Attorney-at-Law

TRUE GRITZ

In Uncategorized on 03/06/2012 at 16:14

And a Heavy Duty Penalty

Two Tax Court cases filed 3/5/12 each illustrate a point.

First is a “not-for-nuttin’” section 7463, Paul Michael Gritz and Janice Lee Gritz, 2012 T.C. Sum. Op. 20.

Paul’s story is the usual unsubstantiated employee business expenses and disallowed commuting costs. Paul was a pilot who flew from various airports, all in the general vicinity of his home. His employer reimbursed him for travel between airports, but Paul had to pick up the tab from home to whichever airport he was flying out of. He tried to deduct those expenses. No, says Judge Ruwe, commuting (homeplace to workplace and back) is personal. “It is well settled that, as a general rule, the expenses of traveling between one’s home and his place of business or employment constitute commuting expenses which are nondeductible personal expenses, while the costs associated with travel between work assignments are deductible. See Fausner v. Commissioner, 413 U.S. 838 (1973); Commissioner v. Flowers, 326 U.S. 465 (1946); Feistman v. Commissioner, 63 T.C. 129 (1974); Heuer v. Commissioner, 32 T.C. 947; see also secs. 1.162-2(e), 1.262-1(b)(5), Income Tax Regs.” 2012 T.C. Sum. Op 20, at p. 8.

Janice Lee’s story is more interesting. Schoolteacher Janet Lee bought a computer, manuals and similar items that she claimed she needed for her job, and expensed them. She could have claimed reimbursement from her school, but chose not to. Here’s her story: “…Mrs. Gritz consciously elected not to be reimbursed for her expenses, because if she were reimbursed, the items purchased would belong to the school district. Petitioners specifically indicated that they found reimbursement to be unappealing because Mrs. Gritz desired to amass a personal library of books and electronic devices. When an employee has a right to reimbursement for expenditures related to her status as an employee but fails to claim reimbursement, the expenses are not deductible because they are not “necessary”; i.e., it is not necessary for an employee to remain unreimbursed for expenses to the extent she could have been reimbursed. Orvis v. Commissioner, 788 F.2d 1406, 1408 (9th Cir. 1986), aff’g T.C. Memo.1984-533; Lucas v. Commissioner, 79 T.C. 1, 7 (1982).” 2012 T.C. Sum. Op. 20, at p. 11.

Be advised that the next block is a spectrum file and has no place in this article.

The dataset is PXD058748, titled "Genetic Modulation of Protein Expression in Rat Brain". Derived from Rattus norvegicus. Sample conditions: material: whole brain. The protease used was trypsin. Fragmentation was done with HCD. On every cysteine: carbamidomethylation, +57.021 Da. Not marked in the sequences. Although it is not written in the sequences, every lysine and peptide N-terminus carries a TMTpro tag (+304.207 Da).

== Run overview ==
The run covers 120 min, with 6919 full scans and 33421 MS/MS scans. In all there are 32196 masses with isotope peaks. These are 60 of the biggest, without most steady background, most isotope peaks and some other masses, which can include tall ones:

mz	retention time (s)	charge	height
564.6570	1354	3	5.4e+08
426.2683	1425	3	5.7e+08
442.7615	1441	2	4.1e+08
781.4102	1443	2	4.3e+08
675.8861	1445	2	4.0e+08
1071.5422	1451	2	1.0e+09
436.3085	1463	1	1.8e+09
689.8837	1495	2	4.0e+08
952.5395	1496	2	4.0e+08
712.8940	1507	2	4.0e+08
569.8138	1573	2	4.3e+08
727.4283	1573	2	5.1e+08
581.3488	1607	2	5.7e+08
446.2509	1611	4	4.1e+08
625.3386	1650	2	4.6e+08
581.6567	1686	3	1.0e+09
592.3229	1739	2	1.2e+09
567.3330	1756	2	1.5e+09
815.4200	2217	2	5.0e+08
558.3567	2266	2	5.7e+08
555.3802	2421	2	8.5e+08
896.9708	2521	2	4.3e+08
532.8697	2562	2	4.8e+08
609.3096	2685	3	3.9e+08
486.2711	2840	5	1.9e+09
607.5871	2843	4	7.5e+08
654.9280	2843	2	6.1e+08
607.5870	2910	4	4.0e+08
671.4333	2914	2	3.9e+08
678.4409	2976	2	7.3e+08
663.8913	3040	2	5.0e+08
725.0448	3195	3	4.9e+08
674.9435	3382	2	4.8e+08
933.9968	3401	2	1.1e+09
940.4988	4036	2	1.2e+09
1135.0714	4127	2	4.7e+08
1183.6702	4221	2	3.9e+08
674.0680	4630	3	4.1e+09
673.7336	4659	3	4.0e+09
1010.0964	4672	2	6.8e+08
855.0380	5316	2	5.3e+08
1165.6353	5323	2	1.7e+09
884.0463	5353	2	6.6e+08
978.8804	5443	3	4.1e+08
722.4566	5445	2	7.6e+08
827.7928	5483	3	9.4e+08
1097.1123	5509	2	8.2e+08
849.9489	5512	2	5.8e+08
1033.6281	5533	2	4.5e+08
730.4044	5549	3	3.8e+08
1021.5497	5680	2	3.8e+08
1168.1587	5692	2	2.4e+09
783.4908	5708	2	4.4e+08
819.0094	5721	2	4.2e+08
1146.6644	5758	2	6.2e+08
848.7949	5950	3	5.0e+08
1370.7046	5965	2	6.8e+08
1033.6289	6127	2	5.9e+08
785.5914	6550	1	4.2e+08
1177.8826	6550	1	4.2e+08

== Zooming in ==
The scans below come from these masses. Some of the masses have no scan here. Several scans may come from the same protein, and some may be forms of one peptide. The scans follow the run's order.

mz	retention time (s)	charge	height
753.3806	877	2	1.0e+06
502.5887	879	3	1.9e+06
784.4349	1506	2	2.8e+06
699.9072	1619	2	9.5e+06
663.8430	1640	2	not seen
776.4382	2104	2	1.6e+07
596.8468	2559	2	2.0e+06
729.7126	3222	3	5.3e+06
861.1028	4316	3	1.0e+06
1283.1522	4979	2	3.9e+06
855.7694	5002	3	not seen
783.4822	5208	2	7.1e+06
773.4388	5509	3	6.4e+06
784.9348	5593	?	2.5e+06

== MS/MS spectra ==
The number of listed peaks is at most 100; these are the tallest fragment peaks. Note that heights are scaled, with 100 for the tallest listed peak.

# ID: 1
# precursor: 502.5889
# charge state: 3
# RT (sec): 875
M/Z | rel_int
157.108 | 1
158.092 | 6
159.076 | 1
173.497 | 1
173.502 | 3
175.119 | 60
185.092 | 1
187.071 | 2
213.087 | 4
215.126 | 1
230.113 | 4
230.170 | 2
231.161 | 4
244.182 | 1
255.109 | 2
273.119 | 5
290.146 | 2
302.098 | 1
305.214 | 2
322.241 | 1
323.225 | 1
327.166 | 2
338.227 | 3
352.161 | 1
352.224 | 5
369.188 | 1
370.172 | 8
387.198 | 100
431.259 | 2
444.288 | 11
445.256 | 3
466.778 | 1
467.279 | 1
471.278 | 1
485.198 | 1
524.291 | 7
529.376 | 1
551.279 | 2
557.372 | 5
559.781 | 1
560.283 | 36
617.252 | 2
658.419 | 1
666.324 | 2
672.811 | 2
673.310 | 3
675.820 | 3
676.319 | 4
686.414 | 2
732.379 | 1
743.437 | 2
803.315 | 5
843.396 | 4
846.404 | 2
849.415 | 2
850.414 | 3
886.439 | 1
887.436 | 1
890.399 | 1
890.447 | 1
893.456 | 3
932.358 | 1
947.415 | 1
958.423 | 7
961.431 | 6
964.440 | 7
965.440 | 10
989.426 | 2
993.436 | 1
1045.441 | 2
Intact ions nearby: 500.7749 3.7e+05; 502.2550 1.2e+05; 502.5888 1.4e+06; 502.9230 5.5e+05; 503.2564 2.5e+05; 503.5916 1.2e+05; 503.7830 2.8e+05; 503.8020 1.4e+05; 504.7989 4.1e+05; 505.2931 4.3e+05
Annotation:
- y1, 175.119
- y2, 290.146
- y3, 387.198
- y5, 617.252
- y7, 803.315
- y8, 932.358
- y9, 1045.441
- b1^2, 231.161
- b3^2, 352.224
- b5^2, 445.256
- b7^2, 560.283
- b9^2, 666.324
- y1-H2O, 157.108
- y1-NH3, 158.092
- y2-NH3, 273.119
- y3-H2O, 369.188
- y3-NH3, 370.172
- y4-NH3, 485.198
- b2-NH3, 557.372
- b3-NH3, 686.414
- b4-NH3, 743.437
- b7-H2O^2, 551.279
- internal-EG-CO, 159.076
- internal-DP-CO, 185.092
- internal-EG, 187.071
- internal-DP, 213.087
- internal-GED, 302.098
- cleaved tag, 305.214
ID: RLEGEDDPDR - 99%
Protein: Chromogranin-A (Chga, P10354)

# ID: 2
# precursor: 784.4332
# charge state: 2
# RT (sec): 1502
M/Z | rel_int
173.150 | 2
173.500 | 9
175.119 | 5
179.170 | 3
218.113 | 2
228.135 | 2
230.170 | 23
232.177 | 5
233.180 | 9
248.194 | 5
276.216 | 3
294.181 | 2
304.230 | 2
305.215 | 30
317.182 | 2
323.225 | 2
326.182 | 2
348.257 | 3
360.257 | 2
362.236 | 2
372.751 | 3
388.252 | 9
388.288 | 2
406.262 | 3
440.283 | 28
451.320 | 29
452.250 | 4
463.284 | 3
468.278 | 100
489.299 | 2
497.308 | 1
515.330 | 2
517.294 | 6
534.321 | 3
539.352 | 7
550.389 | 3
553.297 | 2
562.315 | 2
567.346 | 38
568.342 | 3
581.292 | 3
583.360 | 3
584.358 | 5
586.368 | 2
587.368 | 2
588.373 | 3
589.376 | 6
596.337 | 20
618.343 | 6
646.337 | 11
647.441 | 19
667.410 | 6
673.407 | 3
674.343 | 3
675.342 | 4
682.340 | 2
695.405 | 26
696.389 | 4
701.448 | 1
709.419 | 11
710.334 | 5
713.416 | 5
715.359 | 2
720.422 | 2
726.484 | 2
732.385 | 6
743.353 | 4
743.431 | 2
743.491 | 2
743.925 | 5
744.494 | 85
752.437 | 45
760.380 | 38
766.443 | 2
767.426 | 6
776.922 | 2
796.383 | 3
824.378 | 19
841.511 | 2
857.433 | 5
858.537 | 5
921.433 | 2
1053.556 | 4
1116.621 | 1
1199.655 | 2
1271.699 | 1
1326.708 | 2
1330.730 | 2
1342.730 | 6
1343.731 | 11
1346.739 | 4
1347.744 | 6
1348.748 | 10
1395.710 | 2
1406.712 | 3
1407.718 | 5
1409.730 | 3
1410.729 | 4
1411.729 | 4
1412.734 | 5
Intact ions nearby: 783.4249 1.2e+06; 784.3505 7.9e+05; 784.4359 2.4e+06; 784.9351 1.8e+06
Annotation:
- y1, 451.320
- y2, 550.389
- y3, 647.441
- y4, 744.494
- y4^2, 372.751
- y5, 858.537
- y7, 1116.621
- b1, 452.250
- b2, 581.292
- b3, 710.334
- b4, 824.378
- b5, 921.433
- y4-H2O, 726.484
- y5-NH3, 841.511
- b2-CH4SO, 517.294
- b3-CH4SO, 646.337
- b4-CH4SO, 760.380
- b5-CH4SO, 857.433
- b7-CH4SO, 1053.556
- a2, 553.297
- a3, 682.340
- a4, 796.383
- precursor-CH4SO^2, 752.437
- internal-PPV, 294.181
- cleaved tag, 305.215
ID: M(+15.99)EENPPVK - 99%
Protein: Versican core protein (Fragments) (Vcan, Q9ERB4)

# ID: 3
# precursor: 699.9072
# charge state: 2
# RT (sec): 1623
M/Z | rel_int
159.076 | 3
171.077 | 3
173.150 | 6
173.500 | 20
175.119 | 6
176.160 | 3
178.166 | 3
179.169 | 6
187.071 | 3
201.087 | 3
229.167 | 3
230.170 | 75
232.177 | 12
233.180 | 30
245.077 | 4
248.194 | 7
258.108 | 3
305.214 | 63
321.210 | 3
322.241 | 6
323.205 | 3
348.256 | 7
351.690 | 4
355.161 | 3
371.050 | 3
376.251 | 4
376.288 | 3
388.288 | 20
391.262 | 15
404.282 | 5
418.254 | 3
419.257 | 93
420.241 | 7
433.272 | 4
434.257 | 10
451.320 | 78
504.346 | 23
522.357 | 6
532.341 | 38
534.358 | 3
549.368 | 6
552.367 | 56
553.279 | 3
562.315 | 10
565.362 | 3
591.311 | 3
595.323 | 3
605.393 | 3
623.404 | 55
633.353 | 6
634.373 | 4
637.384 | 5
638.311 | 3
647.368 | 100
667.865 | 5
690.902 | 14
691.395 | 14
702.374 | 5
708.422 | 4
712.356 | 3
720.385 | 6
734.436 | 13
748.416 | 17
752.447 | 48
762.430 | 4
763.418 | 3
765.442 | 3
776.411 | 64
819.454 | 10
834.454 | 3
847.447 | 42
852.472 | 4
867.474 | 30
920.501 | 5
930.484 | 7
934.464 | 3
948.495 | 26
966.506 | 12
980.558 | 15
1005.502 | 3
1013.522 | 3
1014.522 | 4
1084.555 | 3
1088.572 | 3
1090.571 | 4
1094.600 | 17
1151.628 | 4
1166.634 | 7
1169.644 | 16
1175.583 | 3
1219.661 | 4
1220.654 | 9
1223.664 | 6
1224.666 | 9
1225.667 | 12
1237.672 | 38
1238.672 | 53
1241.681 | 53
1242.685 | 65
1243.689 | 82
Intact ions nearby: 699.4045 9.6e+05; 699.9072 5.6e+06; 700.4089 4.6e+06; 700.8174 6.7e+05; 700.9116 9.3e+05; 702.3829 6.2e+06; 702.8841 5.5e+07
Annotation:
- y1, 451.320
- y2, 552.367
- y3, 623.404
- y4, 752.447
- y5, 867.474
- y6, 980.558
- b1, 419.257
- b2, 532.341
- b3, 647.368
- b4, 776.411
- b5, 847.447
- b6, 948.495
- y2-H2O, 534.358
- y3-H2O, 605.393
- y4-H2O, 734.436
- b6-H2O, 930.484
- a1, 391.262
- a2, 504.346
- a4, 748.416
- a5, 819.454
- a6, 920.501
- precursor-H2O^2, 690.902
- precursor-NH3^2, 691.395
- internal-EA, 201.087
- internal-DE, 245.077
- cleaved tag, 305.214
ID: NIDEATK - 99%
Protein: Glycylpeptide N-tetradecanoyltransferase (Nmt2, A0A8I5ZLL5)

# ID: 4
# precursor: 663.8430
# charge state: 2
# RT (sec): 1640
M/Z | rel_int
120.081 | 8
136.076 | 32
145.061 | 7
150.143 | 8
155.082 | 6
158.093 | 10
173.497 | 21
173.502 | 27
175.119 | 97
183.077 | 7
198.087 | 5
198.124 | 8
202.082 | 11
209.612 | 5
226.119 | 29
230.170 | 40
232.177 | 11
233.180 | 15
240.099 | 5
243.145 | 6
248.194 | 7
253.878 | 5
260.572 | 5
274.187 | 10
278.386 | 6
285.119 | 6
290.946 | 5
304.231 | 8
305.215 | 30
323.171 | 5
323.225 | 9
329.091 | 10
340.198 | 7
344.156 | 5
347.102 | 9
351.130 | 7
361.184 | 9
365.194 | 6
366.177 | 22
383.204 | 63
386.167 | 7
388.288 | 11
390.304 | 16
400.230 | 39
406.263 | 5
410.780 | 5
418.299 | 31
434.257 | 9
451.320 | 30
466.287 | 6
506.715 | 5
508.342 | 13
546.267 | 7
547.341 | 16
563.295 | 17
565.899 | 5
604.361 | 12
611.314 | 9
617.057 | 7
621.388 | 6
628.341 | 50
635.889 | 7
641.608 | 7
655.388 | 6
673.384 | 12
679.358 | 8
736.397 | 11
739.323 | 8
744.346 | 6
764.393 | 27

Part Two is how to get a Section 6673(a) frivolity penalty equal to three-quarters of your gross income. Performing this feat is Dennis C. Jackson, 2012 T.C. Mem. 58. I’ll spare you the particulars. This tale goes back to 1999, but the year at issue here is 2002.

Judge Thornton: “Petitioner’s deemed admissions establish that in 2002 he received income of $21,179. This amount is made up of net gains from the sale of stock, interest, dividends, royalties, partnership gains, and retirement income from a pension fund, as reported to the IRS by third parties. Under the Code, these items are clearly taxable. See sec. 61(a)(3), (4), (6), (7), (11), (13). Petitioner has not expressly disputed receiving any of this income or presented any evidence or made any judicially cognizable argument to properly challenge his 2002 underlying liability. Instead, petitioner has espoused frivolous and groundless arguments, including, notably, the argument that he made in objecting to respondent’s request for admissions, that the amounts and sources of his 2002 income are ‘irrelevant’. This argument appears to emanate from his nonsensical contention, as appears repeatedly in his petition and in other materials filed with this Court, that he is not liable for Federal income taxes because he is not a ‘taxpayer’.” 2012 T. C. Mem. 58, at pp. 14-15.

Well, he mightn’t have been a taxpayer before, but he sure will be now, as Judge Thornton socks ol’ Denny with a $15,000 Section 6673(a) penalty.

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